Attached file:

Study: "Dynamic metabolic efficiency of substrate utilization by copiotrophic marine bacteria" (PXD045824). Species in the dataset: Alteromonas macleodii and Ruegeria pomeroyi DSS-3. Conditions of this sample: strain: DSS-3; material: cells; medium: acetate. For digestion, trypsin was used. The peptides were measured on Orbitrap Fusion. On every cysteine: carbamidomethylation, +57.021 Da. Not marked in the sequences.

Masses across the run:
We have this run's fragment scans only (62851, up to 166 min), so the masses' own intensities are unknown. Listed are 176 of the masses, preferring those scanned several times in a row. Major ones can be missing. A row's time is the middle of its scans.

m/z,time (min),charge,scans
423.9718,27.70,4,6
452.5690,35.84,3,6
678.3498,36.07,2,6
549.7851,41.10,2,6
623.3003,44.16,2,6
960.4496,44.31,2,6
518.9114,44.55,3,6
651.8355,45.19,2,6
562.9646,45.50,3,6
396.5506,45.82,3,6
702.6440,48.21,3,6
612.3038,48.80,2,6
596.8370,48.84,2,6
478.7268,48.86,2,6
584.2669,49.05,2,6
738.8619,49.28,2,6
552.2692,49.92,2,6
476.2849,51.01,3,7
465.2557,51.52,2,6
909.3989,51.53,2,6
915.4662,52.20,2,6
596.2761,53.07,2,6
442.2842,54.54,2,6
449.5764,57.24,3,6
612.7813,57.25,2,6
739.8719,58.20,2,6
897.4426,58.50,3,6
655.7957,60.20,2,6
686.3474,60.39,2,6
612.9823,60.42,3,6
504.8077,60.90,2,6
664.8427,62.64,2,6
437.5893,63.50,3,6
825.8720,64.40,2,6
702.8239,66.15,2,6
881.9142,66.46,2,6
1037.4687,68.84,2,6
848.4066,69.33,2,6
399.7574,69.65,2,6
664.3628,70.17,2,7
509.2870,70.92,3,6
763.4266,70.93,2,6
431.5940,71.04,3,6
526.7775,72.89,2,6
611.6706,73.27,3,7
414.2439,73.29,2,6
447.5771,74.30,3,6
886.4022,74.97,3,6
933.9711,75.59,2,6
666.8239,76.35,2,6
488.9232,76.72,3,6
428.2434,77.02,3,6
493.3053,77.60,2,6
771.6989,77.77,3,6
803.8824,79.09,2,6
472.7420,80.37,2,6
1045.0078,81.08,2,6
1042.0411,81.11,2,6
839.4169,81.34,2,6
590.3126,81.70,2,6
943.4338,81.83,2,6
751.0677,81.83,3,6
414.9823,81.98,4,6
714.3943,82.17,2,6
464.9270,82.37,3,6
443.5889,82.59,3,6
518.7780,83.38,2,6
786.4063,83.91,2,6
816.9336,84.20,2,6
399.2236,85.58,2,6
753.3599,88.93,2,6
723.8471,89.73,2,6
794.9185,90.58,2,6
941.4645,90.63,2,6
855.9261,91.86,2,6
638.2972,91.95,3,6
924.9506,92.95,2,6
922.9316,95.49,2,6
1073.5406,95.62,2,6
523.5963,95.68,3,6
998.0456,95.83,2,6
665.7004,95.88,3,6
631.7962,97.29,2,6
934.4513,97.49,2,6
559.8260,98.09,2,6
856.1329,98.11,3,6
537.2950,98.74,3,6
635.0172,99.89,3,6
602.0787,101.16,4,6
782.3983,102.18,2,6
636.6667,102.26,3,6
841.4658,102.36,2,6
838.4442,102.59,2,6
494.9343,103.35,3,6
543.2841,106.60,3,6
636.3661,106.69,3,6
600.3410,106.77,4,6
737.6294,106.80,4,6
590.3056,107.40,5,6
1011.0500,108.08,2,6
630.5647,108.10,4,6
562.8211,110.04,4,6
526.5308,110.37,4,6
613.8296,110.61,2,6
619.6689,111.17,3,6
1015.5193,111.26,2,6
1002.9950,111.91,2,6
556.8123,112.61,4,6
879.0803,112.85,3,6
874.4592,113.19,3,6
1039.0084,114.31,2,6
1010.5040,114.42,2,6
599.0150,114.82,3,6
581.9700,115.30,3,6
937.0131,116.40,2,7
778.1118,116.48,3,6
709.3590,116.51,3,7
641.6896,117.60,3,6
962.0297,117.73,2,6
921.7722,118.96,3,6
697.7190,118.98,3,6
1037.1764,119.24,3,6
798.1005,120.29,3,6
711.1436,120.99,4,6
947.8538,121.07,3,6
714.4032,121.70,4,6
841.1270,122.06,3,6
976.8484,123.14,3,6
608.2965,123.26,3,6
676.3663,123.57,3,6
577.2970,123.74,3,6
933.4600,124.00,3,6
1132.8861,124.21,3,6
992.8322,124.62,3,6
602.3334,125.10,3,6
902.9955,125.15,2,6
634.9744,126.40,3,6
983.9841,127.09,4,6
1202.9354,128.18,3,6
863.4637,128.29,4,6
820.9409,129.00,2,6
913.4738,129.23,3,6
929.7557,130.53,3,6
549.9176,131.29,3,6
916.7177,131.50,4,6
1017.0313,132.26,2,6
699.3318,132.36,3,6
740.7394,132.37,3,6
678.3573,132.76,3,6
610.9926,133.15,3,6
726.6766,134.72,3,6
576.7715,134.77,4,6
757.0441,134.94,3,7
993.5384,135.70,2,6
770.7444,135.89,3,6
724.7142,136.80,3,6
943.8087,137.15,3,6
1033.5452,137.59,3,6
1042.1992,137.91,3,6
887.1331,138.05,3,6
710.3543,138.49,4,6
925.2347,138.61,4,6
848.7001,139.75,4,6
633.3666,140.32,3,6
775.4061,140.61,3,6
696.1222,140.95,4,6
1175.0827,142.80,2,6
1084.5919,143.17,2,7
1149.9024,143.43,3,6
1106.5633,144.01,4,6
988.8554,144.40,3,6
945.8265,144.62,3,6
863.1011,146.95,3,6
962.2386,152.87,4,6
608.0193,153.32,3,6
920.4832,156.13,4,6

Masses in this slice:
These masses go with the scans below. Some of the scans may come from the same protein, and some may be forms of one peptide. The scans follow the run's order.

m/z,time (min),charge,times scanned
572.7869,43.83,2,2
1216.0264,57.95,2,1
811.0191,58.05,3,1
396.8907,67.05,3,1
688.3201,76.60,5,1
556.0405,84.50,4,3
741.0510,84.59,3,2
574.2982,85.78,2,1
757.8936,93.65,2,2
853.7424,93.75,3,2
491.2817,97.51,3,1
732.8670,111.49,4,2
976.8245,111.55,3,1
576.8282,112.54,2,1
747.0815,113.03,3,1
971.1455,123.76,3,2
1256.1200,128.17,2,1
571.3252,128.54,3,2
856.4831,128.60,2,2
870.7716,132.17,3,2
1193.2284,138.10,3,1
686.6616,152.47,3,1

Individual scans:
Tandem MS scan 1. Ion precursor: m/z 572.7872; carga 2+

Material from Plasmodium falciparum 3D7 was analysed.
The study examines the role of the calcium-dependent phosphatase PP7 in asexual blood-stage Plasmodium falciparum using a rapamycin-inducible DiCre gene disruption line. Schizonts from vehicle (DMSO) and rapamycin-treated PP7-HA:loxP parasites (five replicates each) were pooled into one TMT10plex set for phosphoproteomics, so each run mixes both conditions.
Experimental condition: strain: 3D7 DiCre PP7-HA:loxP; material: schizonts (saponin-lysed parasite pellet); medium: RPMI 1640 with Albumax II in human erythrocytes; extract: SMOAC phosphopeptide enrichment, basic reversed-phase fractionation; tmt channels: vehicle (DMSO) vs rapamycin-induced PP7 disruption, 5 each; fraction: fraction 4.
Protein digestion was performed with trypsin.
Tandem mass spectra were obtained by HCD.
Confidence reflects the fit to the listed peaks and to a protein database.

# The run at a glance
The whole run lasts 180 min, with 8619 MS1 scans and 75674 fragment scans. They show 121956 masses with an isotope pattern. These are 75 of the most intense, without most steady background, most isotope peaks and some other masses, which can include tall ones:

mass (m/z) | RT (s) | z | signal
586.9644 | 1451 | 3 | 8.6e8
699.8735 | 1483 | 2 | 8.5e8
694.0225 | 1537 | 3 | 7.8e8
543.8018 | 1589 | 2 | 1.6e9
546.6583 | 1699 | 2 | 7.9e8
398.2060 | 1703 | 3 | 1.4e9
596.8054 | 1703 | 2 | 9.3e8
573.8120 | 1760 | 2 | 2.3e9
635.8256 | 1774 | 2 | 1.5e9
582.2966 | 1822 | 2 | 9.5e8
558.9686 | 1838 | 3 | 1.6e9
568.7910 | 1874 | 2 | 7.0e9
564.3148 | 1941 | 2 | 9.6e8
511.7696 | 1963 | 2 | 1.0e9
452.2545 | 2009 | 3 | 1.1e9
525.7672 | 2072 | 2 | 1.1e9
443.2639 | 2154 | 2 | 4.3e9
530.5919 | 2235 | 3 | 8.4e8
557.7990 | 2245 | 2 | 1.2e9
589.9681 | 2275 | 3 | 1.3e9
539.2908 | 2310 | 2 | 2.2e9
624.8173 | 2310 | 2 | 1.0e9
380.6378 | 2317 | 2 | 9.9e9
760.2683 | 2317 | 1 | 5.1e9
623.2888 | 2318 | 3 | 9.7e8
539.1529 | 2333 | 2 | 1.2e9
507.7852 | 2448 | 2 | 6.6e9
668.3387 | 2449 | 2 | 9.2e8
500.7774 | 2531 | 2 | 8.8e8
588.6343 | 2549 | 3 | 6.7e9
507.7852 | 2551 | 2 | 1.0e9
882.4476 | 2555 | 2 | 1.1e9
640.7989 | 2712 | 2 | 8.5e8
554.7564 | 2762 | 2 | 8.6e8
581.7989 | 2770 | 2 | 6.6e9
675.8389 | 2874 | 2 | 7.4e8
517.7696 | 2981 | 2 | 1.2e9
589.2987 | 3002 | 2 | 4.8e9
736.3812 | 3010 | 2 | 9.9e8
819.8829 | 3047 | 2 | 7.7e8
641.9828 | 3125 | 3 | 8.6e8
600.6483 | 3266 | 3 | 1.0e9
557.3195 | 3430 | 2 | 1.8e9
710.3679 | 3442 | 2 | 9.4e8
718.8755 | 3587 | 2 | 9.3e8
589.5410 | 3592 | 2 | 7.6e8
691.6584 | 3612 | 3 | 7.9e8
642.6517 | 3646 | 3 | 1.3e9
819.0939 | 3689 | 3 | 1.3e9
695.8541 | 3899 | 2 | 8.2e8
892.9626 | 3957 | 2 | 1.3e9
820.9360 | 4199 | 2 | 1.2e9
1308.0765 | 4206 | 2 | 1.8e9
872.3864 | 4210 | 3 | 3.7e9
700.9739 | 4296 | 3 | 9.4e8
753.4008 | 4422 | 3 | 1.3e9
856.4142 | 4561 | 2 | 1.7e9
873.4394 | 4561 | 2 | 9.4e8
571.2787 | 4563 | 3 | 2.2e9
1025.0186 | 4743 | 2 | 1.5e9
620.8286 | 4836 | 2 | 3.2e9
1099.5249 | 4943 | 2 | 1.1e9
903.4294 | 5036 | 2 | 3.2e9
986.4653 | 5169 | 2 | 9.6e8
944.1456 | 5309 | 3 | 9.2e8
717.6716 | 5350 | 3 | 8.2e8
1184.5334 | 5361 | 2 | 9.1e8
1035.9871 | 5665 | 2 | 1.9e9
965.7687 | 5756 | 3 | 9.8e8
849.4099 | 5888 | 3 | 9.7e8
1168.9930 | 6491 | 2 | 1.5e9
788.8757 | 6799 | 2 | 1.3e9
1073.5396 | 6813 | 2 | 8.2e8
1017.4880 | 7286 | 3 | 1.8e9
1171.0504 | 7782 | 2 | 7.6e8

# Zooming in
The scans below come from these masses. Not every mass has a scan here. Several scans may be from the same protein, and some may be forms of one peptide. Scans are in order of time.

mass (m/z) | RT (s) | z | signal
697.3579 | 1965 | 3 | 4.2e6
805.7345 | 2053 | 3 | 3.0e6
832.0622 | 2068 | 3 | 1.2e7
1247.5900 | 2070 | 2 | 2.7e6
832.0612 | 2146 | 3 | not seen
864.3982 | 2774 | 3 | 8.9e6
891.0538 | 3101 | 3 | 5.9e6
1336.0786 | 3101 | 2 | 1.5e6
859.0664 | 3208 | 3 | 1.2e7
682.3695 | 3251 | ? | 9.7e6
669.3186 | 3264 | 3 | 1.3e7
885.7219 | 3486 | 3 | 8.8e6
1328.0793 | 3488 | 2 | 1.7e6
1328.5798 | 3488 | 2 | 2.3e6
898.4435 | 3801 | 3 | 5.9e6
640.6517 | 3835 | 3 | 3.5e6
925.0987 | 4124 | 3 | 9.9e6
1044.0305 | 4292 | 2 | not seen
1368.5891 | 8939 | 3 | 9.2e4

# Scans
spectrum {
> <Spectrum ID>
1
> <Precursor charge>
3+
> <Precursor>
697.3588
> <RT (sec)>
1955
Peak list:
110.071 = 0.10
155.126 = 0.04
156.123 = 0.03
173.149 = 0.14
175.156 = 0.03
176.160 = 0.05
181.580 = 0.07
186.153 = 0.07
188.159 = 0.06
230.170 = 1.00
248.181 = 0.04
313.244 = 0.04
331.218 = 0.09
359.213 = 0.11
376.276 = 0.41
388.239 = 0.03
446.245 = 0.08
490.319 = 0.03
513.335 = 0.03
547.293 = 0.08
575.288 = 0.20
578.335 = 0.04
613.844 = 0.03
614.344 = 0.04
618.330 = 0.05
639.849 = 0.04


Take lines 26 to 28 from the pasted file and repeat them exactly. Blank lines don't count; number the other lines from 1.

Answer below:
596.2761,53.07,2,6
442.2842,54.54,2,6
449.5764,57.24,3,6